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fozzy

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Everything posted by fozzy

  1. Hi everyone So the wings have finally been constructed!!!! It took me longer than expected due to the shape of them but finally finished them yesterday 48 ribs had to be cut and shaped separately out of balsa wood.This is what took most of the time.When I was happy with the ribs I cut out of hard wood the 2 main Spars and placed them into position on the plans.The ribs were then placed and glued into position against the main spars. This was then left overnight to dry. The next day I took blocks of Balsa wood and glued them to the ribs and sanded them down to make the Leading and Trailing edges. Finally both of the wings were gently sanded down making sure that the shape stayed perfect. I only have one photo of the construction but here you see that the wings are complete. The next stage I am really looking forward to.....cockpit construction!!!!
  2. Hi guys Still working on wings at the moment so as soon as they are constructed I will post. I have to say that I am looking forward to the cockpit construction more than these blasted wings!!! cheers Fozzy
  3. So that's the undercarriage finished. The next episode will be the construction of the wings. happy modelling Cheers Fozzy
  4. The undercarriage probably took me about three days to complete and here are some photos of the undercarriage in a dry run fit to the fuselage.
  5. 8. Finally a hole had to be cut out of the bottom of each spat, deep enough to take the wheels. See photos.
  6. 7. The next photo shows the materials used to make the wheels and tyres. The wheels and tyres were made like so.... The wheel hub was cut out of balsa wood with a plastic card cut to shape showing the hub detail and glued in place. The tyre was replicated out of electrical cable. Note that in the photos I have only done the part of the wheel that will show out of the spats. See photos.
  7. 5. Panel lines were then dealt with. I found that gluing the panels into position rather than scribing them was easier because marking balsa wood is difficult and it looks untidy. The panels were made of thin plastic card. 6. To make the landing lights located at the front of the spats I first drilled a hole of the required size, sanded the hole smooth and then painted inside the hole matt black. A piece of sticky-back chrome silver paper was then placed at the back of the hole. The head of a plastic cocktail stick was then cut off and glued onto the chrome paper. With the black background the chrome paper shines through the clear plastic of the cocktail stick making it look like a real lamp. The last job is to simply cut out a circular lens glass out of the clear packaging and glue it over the hole with a rim of plastic card on the outer edge..... And that's the landing lights done! See photo.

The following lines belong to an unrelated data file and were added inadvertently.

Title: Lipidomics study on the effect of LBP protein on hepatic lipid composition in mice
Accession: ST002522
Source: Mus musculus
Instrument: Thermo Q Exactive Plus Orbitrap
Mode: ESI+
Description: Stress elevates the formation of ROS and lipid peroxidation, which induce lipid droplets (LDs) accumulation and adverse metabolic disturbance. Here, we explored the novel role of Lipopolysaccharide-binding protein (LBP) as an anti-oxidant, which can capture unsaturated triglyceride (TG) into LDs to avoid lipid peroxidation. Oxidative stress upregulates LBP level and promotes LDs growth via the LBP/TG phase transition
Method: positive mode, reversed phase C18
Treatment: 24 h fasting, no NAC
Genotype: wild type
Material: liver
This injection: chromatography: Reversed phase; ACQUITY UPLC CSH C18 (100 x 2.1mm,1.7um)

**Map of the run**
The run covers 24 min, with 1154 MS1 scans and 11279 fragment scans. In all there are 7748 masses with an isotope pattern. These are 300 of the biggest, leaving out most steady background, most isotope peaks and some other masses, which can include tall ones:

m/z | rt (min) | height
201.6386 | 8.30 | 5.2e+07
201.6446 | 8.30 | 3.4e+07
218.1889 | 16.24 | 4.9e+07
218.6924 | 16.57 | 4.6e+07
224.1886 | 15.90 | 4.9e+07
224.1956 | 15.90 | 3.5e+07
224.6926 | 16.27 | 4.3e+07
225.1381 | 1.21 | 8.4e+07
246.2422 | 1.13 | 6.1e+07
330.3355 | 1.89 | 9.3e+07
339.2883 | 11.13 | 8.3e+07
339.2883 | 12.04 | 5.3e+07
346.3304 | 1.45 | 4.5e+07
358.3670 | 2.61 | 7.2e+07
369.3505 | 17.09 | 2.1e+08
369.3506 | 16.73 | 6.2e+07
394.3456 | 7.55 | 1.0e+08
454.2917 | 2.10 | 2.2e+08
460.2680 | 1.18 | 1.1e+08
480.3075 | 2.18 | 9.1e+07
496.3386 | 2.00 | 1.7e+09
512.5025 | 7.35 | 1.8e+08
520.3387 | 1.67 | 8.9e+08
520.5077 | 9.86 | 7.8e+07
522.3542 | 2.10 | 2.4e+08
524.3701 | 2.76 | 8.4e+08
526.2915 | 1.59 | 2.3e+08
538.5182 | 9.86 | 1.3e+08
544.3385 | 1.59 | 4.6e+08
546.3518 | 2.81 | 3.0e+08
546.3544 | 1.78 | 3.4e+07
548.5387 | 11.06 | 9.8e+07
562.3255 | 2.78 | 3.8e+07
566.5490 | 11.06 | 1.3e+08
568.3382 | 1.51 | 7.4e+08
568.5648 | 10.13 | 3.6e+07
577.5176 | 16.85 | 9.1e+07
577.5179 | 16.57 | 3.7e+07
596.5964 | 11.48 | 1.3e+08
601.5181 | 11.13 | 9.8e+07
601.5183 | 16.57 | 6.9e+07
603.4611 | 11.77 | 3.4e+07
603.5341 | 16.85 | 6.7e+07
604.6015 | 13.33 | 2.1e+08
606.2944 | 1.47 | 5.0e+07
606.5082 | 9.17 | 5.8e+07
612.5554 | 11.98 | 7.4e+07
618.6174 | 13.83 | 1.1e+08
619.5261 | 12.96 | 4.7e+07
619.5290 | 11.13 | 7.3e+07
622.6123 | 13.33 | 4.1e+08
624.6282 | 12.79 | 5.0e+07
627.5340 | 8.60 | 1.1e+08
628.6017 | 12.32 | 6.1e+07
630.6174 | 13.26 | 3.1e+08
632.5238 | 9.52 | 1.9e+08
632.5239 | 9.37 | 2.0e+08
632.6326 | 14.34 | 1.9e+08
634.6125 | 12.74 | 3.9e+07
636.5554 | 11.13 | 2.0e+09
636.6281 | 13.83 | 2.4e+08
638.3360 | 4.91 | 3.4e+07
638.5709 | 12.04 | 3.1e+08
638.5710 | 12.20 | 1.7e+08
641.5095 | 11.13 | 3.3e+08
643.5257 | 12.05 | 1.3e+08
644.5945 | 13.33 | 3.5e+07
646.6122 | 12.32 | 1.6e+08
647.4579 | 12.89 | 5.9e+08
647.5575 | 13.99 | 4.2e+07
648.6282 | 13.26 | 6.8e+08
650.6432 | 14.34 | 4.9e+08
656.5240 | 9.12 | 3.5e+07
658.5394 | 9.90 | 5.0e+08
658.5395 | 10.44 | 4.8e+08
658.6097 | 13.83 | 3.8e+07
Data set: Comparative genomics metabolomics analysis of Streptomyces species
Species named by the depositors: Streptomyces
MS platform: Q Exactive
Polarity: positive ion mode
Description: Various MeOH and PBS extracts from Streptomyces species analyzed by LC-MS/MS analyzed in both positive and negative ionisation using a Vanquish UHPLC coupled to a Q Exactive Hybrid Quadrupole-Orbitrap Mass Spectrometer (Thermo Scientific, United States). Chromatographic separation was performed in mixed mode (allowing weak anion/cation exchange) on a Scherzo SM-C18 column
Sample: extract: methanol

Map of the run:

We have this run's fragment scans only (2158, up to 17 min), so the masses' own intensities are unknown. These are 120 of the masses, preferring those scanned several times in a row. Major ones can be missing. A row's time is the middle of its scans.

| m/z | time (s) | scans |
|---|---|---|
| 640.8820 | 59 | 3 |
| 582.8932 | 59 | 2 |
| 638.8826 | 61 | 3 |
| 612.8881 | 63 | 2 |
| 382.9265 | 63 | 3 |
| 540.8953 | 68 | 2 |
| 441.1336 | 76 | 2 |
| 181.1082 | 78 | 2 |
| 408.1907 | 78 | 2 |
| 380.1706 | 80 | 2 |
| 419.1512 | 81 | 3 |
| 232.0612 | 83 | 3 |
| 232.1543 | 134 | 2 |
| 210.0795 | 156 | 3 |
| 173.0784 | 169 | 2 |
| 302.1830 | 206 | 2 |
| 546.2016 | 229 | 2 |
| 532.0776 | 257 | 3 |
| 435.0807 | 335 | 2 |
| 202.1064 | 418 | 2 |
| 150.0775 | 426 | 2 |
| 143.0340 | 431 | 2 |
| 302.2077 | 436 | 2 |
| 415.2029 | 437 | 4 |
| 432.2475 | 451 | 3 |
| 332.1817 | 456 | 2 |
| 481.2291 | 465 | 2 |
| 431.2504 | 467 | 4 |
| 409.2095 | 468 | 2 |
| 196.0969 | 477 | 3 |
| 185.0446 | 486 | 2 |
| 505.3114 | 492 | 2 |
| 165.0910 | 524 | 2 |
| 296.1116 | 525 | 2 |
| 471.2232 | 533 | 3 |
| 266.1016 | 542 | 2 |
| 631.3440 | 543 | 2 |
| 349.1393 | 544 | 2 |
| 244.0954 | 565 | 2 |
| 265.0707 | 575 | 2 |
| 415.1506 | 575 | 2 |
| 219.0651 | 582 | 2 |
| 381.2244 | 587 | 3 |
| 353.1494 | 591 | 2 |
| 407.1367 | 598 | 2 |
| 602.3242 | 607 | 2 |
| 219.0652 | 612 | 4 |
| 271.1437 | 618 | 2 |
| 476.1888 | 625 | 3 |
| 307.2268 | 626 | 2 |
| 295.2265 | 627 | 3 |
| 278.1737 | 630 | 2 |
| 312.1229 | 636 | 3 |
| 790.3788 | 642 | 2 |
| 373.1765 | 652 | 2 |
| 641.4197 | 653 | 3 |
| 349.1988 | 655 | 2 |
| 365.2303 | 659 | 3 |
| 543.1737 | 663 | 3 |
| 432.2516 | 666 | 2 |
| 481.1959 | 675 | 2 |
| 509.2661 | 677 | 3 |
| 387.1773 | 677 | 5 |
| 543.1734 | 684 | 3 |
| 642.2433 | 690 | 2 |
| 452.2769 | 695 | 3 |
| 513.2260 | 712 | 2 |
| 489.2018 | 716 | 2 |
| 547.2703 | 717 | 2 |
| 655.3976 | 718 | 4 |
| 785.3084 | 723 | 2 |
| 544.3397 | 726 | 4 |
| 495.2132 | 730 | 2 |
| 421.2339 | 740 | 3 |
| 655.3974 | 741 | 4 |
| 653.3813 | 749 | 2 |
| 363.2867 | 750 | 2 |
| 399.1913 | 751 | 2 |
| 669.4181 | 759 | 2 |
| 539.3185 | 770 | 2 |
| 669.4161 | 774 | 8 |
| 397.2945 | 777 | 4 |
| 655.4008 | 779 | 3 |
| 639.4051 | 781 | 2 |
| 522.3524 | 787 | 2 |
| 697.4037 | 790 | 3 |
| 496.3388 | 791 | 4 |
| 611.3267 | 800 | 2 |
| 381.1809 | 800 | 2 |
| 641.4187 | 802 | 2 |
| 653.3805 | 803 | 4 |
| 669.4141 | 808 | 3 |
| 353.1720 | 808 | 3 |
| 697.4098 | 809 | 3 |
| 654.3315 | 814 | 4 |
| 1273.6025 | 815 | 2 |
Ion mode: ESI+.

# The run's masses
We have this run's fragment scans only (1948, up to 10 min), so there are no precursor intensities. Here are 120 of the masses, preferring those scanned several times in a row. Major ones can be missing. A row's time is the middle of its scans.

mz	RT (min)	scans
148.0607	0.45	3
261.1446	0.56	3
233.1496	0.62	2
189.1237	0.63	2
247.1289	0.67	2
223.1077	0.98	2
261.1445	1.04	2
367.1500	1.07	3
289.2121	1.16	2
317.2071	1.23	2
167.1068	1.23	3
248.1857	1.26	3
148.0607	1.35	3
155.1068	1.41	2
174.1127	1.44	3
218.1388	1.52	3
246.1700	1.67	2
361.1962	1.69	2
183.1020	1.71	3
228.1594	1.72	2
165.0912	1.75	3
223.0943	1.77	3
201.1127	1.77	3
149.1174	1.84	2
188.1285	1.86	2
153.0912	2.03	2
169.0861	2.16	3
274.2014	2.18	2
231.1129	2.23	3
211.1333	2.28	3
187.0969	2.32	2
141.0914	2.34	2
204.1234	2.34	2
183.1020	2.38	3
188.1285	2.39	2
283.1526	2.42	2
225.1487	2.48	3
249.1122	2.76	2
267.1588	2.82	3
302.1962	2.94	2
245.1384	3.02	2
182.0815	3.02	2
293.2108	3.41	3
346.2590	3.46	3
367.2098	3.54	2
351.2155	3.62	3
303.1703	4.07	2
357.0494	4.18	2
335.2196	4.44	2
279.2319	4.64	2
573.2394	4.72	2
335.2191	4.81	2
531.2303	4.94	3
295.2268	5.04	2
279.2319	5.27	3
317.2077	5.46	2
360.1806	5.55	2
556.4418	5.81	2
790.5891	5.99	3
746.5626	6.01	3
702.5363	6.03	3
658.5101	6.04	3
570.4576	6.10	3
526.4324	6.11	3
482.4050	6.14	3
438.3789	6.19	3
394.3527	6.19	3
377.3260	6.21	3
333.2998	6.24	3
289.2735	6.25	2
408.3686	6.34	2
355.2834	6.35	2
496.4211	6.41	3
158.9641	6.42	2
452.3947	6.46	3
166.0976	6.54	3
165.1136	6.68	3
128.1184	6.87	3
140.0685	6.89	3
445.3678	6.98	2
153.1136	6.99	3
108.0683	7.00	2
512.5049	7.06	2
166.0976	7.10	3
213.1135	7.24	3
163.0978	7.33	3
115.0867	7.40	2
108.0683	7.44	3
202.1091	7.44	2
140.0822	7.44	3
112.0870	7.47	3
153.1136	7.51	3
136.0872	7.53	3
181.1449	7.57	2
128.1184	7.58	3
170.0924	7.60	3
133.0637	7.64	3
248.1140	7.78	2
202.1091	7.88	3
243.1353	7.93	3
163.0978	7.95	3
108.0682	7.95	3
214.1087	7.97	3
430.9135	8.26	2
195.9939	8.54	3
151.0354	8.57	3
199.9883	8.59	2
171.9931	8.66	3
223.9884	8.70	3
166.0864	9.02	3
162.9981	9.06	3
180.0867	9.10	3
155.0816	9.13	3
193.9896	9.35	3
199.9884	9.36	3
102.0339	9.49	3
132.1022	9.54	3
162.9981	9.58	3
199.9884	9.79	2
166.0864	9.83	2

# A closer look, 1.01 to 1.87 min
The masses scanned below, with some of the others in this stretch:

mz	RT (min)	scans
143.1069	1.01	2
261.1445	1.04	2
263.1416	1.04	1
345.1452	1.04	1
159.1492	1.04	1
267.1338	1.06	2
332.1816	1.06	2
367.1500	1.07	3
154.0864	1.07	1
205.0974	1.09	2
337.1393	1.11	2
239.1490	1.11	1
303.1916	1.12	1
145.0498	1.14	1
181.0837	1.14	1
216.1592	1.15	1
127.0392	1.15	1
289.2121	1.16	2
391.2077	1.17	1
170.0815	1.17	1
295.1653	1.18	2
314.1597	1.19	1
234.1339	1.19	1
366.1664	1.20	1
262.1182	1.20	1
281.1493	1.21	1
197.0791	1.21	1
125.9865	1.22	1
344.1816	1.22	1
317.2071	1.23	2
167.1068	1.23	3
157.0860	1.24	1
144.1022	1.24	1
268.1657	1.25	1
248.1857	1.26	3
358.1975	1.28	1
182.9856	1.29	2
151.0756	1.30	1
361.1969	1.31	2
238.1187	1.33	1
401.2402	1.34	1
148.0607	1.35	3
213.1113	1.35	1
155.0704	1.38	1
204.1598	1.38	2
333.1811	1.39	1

8. 4. The fairings were then glued to the wheel spats with wood glue by placing the leg fairing notch into a prepared slot on the spats (Try saying that when you have had one too many .........Any gaps at the join were then dealt with using filler and sanded down when dry.The whole assembly was then given the treatment of PVC glue diluted with water and Johnsons Klear. See photo's
  9. So this is how I put it all together........................ 1. With the use of the plan I first cut a block of Balsa wood and shaped with sand paper the wheel spats as usual constantly checking the shape of each spat with the plan.A bit of patience is required here as the shape is awkward!! 2.I measured the length of each undercarriage leg and by laminating pieces of hard wood together to just over the thickness required, I then started to sand the shape of the leg fairings. 3.Now the leg fairings had to have a notch cut out of the top and bottom so that it could be glued into a slot on the fuselage and wheel spats at a later stage. see photo 2.......
  10. For those of you who are still interested!!!!............. Hi guys I was going to continue to scratch build the cockpit interior but I thought I would first have a go at the awkward undercarriage. I have been putting it off because looking at the real aircraft the shape of the wheel spats are going to be difficult to shape!!.I decided the easiest way to shape the wheel spats was to use Balsa wood and the leg fairings have to be strong to take the weight of the model so I used hard wood. This first photo shows all the materials used to scratch build the undercarriage.............Plastic card,Balsa wood,hard wood,plastic cocktail stick,sticky back chrome silver paper and a piece of food packaging clear plastic!!
  11. Hi Rob!! Afraid not old chap!More blessed family hear from the UK but as soon as they have taken off ...then its back to the drawing board!! What are you up to in your mancave? Fozzy